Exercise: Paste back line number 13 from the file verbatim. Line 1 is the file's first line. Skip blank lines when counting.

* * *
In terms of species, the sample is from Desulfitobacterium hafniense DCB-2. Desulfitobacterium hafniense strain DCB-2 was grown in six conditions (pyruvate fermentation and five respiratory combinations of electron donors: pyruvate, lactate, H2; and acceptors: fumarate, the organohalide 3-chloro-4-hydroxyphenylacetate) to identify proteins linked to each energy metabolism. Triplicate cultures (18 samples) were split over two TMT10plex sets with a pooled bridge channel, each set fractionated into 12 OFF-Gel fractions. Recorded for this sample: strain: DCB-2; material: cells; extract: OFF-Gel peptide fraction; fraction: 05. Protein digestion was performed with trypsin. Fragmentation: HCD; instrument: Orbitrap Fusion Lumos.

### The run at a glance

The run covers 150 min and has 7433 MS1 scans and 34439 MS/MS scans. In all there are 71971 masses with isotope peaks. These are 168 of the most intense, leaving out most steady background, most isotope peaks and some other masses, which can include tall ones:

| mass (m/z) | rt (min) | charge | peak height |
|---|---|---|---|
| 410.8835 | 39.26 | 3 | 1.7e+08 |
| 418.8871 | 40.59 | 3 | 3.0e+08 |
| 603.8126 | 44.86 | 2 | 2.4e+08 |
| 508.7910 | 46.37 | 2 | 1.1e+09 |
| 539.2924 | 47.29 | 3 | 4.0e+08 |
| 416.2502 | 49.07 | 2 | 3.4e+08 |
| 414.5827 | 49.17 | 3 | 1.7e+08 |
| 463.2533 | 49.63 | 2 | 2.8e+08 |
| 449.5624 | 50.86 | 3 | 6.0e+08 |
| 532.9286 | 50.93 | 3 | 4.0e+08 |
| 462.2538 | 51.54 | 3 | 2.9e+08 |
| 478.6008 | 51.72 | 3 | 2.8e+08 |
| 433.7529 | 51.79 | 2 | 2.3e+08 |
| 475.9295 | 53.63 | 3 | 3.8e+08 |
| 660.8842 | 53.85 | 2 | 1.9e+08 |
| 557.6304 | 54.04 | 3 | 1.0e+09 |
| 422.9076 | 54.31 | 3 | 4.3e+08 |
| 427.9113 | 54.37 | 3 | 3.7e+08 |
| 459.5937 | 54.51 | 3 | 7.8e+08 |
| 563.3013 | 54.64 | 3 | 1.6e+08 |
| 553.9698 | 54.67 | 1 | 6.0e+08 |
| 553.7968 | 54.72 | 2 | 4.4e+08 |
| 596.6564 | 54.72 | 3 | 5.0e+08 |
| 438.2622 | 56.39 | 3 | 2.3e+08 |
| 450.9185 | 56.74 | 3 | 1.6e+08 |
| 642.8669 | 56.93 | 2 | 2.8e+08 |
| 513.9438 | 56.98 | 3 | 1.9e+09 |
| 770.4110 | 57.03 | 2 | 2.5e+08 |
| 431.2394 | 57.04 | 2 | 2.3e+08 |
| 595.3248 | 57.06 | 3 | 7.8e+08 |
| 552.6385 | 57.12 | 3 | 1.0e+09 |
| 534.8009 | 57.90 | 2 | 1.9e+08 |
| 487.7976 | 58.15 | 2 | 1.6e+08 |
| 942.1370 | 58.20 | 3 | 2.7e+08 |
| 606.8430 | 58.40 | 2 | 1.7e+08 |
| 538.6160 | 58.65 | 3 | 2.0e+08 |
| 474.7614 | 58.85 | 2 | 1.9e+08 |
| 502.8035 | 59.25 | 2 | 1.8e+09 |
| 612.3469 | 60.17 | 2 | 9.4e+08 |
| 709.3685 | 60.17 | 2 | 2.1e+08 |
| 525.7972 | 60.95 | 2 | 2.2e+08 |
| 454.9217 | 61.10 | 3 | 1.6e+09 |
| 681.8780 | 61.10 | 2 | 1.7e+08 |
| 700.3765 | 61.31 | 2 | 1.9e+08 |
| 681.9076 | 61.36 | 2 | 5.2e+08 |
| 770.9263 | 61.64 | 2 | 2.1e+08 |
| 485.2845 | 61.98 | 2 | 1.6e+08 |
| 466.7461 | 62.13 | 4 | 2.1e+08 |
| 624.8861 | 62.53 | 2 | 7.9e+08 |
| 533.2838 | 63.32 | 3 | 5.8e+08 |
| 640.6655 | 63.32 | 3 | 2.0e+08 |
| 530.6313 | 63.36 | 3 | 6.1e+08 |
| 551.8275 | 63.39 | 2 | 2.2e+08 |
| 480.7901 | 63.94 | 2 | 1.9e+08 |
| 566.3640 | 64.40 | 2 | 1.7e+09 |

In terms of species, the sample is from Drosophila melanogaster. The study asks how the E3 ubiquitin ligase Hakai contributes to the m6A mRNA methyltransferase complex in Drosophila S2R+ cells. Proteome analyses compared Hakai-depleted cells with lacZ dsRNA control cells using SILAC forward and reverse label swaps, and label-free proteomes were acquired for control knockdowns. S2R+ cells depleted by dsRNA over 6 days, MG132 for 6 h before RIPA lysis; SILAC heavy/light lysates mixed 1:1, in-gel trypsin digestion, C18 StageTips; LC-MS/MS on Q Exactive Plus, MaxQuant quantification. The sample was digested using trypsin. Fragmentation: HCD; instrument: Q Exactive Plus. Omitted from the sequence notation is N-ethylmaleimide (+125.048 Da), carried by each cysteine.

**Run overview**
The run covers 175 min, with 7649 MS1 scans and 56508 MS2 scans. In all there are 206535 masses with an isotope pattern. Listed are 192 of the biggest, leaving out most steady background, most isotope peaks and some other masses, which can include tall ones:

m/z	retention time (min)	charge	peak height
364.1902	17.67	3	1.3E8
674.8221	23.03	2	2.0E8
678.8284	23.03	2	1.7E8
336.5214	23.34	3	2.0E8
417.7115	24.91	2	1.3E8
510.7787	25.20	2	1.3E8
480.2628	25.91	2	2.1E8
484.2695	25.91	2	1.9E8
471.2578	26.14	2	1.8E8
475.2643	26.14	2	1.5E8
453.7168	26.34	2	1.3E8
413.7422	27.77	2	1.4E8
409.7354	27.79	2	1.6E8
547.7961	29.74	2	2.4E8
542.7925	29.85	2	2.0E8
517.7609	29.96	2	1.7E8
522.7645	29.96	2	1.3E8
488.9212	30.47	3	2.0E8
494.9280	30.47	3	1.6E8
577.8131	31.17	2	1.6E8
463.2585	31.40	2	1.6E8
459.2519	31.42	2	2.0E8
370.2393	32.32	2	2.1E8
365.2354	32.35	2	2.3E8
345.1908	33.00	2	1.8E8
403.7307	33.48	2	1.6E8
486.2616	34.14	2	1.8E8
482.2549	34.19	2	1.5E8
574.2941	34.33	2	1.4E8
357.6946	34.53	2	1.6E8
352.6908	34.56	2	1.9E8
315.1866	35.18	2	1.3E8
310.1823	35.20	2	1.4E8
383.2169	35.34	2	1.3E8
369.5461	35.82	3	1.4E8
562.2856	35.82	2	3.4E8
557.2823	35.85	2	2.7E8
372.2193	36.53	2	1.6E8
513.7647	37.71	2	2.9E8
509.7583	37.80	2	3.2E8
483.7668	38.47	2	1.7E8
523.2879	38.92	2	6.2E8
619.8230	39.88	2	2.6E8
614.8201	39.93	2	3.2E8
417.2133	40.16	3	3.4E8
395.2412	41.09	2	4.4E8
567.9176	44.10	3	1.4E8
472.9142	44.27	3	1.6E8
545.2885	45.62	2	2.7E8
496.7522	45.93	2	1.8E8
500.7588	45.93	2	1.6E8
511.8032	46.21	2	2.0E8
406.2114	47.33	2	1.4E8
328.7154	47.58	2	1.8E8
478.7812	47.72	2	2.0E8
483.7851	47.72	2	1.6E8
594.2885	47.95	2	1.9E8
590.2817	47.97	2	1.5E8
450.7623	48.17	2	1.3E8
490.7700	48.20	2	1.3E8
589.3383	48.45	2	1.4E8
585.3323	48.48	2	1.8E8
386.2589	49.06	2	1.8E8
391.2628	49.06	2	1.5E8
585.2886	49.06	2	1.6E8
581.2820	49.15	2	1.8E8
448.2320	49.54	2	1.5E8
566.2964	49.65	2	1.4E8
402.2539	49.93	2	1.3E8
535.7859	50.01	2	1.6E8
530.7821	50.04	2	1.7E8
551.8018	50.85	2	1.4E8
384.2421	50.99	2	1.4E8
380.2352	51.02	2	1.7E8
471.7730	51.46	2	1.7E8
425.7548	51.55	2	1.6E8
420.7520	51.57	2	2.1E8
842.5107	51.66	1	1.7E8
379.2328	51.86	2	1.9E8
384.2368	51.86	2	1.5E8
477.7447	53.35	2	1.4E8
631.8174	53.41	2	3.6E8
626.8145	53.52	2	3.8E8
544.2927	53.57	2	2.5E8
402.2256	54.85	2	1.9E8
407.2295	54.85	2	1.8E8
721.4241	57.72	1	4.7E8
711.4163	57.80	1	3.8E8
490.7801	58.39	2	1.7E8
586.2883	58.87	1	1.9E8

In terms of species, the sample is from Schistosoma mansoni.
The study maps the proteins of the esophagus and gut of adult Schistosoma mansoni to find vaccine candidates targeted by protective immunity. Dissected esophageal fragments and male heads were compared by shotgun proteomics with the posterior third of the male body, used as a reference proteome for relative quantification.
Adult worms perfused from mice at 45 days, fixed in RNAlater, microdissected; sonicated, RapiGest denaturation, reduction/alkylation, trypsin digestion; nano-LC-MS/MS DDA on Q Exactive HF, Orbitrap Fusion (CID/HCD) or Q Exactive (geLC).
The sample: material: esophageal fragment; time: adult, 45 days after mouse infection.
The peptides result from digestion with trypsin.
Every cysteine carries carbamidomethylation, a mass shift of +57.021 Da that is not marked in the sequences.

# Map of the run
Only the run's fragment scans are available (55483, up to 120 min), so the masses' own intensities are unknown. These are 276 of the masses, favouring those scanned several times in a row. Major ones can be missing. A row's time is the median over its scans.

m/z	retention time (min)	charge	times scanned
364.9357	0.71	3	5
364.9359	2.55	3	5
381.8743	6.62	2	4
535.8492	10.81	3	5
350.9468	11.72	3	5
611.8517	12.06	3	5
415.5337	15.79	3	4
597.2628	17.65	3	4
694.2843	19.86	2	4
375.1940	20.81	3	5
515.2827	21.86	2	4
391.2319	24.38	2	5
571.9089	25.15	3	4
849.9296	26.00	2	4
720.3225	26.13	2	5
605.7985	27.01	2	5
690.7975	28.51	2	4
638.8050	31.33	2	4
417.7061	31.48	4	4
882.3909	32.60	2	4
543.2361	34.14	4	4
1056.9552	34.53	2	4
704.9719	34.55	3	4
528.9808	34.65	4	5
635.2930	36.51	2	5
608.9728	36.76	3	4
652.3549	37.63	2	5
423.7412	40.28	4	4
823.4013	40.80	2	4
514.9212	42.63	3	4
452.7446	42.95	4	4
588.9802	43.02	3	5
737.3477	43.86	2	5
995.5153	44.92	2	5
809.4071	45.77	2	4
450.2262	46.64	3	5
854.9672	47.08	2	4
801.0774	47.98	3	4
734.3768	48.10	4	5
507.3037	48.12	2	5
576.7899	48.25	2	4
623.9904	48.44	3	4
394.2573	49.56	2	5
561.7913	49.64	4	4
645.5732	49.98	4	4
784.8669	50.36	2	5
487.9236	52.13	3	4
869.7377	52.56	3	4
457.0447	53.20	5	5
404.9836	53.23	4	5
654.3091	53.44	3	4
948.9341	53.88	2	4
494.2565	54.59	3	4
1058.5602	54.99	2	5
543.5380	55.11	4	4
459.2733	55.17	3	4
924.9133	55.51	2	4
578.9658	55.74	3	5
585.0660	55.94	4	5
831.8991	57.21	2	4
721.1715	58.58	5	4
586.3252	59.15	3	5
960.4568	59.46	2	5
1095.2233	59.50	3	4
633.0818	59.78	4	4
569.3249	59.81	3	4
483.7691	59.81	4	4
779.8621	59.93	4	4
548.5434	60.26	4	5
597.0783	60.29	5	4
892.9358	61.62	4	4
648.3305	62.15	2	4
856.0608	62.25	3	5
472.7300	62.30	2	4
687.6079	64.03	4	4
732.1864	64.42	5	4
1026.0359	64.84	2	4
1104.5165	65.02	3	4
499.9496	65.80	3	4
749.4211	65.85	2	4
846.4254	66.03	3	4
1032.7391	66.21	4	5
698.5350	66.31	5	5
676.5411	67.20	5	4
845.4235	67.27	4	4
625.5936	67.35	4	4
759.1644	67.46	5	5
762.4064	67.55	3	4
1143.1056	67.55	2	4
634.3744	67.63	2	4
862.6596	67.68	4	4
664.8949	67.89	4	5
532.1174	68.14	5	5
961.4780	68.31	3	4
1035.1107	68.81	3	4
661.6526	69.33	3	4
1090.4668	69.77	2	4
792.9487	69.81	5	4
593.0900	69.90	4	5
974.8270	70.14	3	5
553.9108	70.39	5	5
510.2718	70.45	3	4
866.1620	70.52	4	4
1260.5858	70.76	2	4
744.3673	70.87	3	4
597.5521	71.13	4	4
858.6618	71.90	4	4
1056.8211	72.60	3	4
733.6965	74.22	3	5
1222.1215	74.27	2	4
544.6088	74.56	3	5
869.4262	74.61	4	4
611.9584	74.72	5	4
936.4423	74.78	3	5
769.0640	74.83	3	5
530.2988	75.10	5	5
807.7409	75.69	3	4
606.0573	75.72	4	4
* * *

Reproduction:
| 463.2533 | 49.63 | 2 | 2.8e+08 |